Election 2016: The Social Sector and Democracy

A conversation with MapLight 

Daniel G. Newman low-res

With the 2016 Election around the corner, we are interested in examining the social sector’s role in American democracy. This week, we speak with Daniel G. Newman, president and co-founder of MapLight. MapLight is a nonpartisan research organization that reveals money’s influence on politics.

1. What role does MapLight believe the social sector plays in the 2016 US election?

Most communications in elections come from candidates seeking to be elected. These messages are designed to sell the candidate or criticize the candidate’s opponent – not to promote conversation or strengthen our democracy.  It’s vital for the social sector to step in and foster positive public conversations, promote dialogue between different viewpoints, and engage underrepresented groups in civic life.

The social sector can enhance public conversation and build bridges between groups and individuals who may otherwise feel they have little common ground in the following ways: sharing messages that provide reliable information; helping expand the pool of voters; and providing civic information untainted by misleading negative ads. By looking beyond electing one or more particular candidates in a given election, the social sector focuses on improving society for all of us.

When it comes to putting this philosophy into practice, a prime example is Voter’s Edge, our nonpartisan, bilingual voter guide. Voter’s Edge provides unbiased, in-depth information on candidates and ballot measures down to the local level, for voters in California, New York and Illinois. The comprehensive online guide is available in English and Spanish, helping voters access reliable information about ballot measures and candidates – including priorities, endorsements, campaign funding and more. Voter’s Edge is a project of MapLight and the League of Women Voters of California Education Fund in California and a project of MapLight in Illinois and New York. As the 2016 election approaches, information on Voter’s Edge will help improve civic engagement and give voters confidence on Election Day.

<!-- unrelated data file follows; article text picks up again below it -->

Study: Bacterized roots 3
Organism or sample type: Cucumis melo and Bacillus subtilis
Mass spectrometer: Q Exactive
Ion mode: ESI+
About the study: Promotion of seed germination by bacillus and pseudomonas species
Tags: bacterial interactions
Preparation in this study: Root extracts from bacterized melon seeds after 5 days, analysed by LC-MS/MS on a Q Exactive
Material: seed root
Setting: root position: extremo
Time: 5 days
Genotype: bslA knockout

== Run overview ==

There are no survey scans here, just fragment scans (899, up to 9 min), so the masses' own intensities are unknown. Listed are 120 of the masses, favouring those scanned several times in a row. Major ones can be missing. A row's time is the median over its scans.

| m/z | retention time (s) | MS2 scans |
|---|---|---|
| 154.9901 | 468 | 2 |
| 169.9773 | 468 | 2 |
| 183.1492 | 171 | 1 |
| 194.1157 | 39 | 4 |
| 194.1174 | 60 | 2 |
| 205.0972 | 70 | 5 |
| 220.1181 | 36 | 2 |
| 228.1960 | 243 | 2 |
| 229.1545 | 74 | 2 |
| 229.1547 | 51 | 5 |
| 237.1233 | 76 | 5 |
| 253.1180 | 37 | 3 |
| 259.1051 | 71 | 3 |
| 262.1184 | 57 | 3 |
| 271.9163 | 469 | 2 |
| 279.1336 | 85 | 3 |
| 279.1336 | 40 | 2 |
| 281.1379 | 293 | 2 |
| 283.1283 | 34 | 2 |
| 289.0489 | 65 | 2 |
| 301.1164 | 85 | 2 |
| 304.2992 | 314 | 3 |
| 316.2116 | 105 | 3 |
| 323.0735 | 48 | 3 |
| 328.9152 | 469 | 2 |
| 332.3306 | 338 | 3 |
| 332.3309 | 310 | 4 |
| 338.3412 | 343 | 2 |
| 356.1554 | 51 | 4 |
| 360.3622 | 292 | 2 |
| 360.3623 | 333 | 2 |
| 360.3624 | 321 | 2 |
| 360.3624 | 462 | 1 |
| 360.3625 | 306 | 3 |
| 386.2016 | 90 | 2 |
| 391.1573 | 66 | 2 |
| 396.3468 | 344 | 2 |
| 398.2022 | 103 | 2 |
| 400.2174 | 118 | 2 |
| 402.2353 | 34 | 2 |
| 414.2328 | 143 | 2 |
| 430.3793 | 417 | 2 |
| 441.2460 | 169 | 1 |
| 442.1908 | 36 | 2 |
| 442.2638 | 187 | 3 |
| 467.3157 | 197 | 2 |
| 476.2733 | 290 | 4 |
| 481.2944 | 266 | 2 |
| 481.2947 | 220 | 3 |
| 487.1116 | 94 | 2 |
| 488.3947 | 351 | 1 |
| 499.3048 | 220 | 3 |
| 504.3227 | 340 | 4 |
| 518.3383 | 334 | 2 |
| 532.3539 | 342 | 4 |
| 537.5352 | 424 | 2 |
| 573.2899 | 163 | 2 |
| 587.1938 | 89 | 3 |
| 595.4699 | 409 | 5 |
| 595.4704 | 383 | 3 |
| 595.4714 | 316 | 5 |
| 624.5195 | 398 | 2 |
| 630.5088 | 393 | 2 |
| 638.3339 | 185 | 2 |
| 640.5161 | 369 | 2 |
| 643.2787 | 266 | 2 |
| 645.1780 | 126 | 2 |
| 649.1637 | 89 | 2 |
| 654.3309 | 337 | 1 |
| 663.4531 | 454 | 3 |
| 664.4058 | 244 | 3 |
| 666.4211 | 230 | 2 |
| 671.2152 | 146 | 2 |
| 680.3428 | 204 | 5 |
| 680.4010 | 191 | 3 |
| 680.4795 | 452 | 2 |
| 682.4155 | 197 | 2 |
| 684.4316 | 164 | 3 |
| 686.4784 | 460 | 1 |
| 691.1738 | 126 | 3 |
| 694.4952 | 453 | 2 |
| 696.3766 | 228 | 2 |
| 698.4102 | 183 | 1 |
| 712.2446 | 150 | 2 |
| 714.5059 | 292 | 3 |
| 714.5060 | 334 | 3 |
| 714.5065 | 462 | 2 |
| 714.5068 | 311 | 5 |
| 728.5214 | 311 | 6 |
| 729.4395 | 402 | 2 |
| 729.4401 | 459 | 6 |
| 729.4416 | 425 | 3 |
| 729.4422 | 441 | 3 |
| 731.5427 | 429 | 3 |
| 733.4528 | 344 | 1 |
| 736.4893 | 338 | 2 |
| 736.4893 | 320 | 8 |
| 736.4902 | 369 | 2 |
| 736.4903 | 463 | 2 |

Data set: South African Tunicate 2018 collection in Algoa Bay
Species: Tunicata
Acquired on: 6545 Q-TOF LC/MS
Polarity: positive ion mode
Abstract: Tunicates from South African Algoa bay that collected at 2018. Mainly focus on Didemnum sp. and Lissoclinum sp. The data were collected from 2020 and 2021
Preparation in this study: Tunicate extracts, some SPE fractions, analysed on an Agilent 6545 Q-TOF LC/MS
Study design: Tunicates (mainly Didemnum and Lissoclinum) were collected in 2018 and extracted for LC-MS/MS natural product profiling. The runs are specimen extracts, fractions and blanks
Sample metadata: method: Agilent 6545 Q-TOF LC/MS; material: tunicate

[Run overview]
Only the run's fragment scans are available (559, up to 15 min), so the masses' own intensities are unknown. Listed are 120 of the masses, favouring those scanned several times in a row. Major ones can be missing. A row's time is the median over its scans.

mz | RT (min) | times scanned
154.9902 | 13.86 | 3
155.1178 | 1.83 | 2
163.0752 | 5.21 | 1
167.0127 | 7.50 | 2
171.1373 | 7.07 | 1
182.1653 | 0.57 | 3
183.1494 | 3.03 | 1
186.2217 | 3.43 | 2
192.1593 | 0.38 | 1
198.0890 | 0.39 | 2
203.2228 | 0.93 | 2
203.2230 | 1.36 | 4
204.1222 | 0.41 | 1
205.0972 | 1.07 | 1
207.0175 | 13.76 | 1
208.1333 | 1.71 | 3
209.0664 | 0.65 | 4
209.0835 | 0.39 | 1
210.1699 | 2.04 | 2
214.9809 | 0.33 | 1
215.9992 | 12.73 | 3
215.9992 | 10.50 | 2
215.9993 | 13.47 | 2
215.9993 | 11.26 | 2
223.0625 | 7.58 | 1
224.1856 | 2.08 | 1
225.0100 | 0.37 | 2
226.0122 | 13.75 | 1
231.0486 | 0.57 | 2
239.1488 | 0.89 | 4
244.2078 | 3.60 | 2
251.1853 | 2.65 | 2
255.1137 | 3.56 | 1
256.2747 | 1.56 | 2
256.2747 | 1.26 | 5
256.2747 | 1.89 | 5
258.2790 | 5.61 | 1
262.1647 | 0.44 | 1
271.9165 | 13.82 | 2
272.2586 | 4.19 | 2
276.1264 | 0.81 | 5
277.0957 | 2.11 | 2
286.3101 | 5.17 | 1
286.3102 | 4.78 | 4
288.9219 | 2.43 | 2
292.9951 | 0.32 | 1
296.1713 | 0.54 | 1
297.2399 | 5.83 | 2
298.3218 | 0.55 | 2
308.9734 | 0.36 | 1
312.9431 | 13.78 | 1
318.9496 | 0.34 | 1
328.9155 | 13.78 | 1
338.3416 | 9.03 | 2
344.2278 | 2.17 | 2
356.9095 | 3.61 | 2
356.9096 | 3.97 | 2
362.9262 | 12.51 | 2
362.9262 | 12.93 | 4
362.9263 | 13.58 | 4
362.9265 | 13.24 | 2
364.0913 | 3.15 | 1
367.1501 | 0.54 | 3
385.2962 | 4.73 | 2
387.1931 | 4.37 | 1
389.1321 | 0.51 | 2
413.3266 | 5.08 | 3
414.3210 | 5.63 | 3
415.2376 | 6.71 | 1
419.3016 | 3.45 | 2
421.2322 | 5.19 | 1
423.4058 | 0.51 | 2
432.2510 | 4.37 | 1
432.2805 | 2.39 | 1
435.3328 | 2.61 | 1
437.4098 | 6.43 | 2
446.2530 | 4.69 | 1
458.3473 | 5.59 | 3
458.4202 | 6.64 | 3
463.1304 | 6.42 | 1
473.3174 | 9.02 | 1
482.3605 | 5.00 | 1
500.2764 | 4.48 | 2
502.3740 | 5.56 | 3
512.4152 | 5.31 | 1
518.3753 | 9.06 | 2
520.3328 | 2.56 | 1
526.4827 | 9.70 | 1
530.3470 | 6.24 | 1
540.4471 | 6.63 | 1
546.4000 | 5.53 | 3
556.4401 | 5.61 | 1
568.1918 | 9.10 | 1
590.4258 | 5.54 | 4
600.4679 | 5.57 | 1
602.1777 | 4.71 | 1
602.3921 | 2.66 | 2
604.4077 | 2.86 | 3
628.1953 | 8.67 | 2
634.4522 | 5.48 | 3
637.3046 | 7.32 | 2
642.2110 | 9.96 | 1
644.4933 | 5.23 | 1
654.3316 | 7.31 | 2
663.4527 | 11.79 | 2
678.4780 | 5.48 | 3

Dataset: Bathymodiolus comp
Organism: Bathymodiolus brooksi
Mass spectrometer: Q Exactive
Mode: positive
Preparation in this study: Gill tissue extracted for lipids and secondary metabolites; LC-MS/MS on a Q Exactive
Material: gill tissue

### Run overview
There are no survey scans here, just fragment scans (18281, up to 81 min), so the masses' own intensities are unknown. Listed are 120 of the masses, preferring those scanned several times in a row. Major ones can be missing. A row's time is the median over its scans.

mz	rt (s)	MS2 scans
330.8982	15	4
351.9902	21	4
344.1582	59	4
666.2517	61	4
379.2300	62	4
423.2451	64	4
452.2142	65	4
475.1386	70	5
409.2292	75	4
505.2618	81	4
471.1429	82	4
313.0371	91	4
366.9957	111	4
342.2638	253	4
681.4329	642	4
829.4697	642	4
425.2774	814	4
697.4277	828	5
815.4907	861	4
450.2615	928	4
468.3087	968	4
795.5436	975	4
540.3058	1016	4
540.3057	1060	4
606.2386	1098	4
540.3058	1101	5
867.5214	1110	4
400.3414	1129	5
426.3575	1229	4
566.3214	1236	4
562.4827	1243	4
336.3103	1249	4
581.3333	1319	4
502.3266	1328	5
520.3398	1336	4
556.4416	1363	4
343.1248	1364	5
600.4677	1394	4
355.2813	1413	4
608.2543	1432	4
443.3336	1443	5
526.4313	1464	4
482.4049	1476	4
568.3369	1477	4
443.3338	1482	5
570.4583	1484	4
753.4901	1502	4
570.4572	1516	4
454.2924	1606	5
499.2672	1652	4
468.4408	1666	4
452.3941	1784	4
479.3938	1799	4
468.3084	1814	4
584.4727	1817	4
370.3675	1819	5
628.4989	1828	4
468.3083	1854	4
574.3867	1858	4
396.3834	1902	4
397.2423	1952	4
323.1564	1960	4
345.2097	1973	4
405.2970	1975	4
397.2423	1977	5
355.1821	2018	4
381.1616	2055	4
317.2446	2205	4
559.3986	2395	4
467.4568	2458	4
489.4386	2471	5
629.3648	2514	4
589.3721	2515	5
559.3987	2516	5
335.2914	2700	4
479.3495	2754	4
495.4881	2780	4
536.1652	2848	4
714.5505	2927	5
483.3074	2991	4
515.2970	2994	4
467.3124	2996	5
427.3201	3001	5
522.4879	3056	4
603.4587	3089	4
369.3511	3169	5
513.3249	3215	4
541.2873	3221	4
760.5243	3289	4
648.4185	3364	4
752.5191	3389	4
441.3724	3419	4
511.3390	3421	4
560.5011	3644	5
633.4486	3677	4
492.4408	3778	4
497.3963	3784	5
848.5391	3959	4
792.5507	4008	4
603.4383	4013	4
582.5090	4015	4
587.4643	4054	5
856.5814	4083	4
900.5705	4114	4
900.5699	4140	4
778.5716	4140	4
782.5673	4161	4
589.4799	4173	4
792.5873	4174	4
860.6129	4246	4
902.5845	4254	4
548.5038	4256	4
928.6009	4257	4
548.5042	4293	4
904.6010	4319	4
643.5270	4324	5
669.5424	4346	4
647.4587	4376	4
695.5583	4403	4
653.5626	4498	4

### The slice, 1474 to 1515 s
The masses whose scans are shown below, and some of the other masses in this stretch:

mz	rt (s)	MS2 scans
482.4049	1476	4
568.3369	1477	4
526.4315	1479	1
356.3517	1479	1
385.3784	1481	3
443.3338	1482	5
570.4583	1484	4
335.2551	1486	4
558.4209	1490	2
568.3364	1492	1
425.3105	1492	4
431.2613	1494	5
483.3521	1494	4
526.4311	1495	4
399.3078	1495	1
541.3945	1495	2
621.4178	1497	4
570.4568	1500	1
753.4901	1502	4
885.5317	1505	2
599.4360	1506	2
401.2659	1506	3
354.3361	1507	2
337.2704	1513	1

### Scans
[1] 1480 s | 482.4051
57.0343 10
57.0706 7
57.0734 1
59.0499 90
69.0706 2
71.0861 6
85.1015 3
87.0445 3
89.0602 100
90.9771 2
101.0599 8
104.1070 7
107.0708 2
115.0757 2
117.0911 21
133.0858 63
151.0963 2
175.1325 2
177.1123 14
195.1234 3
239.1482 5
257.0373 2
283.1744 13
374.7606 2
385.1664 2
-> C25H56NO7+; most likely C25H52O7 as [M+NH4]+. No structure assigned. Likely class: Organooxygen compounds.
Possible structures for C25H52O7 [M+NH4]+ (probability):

2. What problem is MapLight trying to solve in the American political system? How?


A river of money influences our government’s decisions and the laws we live under, affecting who has the means to run for office, who is elected, and what issues are addressed.  For many of us, that river remains largely hidden from view and the influence of money on politics is obscured.  MapLight provides key information on the nature of money’s influence in politics – including the sources of contributions and how lawmakers vote, exposing patterns of influence never before possible to see.

We provide accurate, nonpartisan information to journalists, citizens, and nonprofit groups in order to focus accountability efforts and reveal the outlines of a broken system, which 90 percent of Americans agree needs to be changed.

Our work helps connect the dots between money and politics with our integrated database of bill support and opposition, campaign contributions, and legislative votes. By combining government influence information that normally exists in “data silos” in a single database, we can systematically reveal political influence more quickly, comprehensively, and efficiently than was ever before possible.

MapLight’s website provides online tools for searching, sorting, visualizing, and finding connections within the database, allowing citizens, journalists, and advocacy groups to track the influence behind the critical social and political issues of the day.

3. If you achieved all your goals as an organization, how would America be different?

MapLight's news, data and research supports all the citizens, journalists, and nonprofit groups seeking to hold lawmakers accountable and shift power away from special interests towards all citizens. We envision an accountable, responsive democracy where a broad and diverse pool of candidates have the opportunity to run for office, where lawmakers represent voters instead of campaign donors, and where our country’s laws reflect the interests of most Americans.

In practical terms, the process to make our vision a reality includes several reforms, including increased government transparency and measures to reduce the influence of special interest money in politics. A constitutional amendment to overturn the Supreme Court’s Citizens United ruling would enable governments to put reasonable limits on election spending.  Meanwhile, a growing movement of cities and states across the country are implementing public funding of elections to give everyday voters, not just large donors, a greater voice in elections.

Want more information about the social sector and democracy? Foundation Funding for U.S. Democracy is Foundation Center’s data visualization platform that captures the myriad democracy-related activities that foundations have supported from 2011 to present. Foundation Center’s new infographic series takes a deeper dive into the grants data made available through the platform to examine different areas of democracy funding, such as voter turnout.

Read Part II in this series, featuring a recap a recent SF Tech4Good panel discussion.

Read Part III in this series, featuring Virginia Mosqueda, senior program officer at The James Irvine Foundation.